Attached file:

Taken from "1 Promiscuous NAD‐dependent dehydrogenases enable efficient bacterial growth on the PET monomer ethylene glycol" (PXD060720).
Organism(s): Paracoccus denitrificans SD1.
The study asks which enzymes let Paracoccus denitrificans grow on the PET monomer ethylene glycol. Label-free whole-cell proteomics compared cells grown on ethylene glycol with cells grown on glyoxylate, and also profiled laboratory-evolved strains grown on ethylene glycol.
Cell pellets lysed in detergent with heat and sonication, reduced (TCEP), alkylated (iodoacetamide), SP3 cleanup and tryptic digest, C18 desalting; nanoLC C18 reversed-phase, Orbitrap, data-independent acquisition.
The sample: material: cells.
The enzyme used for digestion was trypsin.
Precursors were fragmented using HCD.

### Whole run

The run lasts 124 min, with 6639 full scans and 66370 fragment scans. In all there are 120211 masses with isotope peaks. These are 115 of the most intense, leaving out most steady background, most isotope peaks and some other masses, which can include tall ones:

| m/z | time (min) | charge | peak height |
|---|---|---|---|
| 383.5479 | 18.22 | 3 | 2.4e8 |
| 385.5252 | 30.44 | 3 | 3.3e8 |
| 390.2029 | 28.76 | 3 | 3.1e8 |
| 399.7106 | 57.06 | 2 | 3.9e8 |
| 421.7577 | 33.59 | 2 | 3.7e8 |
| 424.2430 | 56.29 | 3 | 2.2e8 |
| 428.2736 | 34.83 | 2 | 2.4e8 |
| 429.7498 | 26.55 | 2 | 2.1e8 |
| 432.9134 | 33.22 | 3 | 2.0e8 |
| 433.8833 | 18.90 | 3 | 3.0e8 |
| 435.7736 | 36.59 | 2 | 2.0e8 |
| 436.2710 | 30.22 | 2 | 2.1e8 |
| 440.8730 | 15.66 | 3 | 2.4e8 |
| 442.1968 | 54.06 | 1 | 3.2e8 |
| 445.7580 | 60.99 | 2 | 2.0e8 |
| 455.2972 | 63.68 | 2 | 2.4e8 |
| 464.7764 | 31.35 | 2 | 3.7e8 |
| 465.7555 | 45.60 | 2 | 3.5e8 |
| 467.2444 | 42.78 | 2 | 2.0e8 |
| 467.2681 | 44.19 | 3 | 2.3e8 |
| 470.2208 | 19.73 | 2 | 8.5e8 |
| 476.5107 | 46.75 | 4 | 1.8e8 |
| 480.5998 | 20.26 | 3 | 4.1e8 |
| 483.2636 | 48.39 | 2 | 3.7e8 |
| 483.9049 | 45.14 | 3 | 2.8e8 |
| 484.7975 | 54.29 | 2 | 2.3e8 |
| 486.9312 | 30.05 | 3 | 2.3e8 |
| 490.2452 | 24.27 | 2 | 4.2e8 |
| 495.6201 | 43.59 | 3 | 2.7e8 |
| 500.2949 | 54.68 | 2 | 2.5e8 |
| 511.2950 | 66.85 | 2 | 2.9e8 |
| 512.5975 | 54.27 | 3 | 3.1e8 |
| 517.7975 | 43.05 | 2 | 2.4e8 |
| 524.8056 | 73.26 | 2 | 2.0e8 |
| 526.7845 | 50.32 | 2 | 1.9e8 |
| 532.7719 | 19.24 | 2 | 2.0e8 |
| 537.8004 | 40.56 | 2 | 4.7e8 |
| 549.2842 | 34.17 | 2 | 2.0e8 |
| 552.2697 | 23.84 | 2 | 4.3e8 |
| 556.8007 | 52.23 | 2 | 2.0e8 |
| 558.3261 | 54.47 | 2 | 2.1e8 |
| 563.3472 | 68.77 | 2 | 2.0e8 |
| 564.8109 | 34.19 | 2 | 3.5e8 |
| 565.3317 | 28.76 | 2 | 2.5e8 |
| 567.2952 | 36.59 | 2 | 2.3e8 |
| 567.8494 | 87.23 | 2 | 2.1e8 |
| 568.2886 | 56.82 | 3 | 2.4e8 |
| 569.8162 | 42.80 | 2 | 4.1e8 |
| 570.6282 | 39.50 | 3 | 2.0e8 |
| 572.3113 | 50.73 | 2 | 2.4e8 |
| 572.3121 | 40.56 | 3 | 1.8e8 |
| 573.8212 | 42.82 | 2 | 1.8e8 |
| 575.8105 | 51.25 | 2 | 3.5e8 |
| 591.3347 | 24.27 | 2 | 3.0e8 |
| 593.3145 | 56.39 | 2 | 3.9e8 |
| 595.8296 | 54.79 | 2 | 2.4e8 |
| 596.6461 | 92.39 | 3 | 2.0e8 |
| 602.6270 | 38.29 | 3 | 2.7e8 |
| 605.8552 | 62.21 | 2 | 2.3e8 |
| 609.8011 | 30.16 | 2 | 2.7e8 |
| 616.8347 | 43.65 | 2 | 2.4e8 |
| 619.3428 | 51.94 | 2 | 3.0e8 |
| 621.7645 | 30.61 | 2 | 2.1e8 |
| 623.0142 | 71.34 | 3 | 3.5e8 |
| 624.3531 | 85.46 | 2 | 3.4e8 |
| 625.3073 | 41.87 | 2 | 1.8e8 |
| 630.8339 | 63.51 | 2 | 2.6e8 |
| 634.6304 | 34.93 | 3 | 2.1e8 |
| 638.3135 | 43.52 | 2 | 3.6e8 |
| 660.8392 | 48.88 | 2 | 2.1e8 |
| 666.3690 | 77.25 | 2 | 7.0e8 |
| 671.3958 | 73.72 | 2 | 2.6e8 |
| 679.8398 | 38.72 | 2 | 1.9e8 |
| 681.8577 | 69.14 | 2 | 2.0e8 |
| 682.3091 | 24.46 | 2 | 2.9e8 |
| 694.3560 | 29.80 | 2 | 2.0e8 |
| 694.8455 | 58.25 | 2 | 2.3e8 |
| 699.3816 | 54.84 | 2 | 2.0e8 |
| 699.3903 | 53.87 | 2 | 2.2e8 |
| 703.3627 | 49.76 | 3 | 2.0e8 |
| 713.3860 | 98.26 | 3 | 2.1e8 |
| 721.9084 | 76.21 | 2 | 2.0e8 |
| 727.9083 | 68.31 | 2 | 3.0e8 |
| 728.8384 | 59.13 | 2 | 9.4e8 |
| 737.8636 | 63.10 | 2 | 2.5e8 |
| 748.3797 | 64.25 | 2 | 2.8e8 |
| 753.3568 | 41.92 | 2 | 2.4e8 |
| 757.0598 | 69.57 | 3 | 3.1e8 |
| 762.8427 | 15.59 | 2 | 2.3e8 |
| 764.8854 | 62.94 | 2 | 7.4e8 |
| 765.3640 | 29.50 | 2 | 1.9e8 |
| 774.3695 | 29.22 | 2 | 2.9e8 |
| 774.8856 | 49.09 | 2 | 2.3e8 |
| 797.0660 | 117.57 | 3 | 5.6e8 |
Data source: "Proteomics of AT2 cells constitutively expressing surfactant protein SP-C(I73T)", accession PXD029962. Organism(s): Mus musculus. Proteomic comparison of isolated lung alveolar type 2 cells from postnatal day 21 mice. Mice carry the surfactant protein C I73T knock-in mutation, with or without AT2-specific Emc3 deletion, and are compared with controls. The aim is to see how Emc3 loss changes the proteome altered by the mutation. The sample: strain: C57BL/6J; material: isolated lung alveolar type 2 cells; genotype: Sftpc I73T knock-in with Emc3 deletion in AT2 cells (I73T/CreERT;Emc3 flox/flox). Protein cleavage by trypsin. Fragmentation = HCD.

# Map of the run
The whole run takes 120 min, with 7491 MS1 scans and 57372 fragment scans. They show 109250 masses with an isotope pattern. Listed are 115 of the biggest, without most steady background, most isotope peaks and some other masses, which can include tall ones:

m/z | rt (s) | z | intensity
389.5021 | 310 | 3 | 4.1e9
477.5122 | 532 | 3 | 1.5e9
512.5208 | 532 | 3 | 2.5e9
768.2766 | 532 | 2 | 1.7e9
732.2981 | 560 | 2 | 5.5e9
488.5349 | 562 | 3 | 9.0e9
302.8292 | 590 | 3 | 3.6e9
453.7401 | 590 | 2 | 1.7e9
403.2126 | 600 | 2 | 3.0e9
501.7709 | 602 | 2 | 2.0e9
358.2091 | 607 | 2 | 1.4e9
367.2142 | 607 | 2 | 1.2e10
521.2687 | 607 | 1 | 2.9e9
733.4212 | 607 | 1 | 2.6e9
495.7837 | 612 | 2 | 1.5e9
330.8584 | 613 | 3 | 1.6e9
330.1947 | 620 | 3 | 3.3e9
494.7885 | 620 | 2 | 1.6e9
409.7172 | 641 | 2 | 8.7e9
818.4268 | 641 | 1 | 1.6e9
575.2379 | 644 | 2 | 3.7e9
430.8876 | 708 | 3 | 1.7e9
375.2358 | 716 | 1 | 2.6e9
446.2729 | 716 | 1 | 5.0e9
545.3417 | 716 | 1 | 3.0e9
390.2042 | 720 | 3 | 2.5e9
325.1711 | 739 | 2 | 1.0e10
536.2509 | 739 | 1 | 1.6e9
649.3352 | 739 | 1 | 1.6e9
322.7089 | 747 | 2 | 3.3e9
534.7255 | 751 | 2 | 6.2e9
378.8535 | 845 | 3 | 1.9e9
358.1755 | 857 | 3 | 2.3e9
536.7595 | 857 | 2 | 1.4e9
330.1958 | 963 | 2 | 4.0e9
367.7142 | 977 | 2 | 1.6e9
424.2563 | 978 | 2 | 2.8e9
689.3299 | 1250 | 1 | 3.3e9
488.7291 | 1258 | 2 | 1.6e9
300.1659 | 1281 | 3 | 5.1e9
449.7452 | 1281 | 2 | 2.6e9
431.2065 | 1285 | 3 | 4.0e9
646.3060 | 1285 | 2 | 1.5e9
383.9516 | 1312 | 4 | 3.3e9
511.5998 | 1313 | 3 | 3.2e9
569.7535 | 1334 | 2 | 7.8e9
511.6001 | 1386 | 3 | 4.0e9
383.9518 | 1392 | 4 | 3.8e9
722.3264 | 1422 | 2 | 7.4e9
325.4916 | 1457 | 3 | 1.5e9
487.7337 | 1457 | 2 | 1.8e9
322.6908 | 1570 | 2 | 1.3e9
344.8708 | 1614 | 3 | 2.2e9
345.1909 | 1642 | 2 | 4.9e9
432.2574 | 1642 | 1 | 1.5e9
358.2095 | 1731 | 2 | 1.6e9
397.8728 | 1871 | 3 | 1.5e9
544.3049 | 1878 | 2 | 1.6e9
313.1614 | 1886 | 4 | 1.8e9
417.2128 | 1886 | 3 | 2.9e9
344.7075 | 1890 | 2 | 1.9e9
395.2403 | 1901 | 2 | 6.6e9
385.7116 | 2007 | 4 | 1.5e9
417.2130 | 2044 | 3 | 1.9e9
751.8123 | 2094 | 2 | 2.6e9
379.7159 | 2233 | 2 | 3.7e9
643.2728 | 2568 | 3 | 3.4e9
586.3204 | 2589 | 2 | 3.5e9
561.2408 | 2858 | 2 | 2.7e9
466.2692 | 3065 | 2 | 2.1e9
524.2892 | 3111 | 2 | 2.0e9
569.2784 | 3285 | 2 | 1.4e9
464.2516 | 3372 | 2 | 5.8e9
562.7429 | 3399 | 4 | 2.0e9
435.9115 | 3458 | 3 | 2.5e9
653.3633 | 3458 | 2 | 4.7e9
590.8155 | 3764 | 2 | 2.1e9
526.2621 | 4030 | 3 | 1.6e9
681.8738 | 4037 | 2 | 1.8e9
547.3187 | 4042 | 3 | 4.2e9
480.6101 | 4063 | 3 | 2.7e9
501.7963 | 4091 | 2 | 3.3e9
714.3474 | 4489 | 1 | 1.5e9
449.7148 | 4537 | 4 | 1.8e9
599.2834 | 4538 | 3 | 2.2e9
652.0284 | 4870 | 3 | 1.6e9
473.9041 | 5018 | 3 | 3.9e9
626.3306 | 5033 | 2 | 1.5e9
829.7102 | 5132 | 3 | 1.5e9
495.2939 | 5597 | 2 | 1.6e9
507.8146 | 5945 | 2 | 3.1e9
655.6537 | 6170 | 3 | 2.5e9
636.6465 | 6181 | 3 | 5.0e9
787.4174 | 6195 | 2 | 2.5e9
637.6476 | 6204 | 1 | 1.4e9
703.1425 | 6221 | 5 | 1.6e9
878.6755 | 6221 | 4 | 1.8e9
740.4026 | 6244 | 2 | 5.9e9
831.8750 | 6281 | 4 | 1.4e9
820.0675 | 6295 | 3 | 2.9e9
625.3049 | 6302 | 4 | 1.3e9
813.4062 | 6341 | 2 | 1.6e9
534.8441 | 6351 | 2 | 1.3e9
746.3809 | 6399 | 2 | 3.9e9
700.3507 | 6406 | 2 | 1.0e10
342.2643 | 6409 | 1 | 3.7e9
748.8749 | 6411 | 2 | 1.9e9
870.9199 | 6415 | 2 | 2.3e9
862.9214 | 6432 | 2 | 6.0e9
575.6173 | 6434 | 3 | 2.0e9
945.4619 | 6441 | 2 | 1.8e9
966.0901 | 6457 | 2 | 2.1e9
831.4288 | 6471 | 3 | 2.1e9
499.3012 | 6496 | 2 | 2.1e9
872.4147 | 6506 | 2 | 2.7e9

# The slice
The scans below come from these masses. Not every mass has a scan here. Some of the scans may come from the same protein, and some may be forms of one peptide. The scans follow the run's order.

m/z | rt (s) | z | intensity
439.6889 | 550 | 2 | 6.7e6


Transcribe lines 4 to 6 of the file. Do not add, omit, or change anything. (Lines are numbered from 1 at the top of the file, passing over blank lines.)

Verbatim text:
Cell pellets lysed in detergent with heat and sonication, reduced (TCEP), alkylated (iodoacetamide), SP3 cleanup and tryptic digest, C18 desalting; nanoLC C18 reversed-phase, Orbitrap, data-independent acquisition.
The sample: material: cells.
The enzyme used for digestion was trypsin.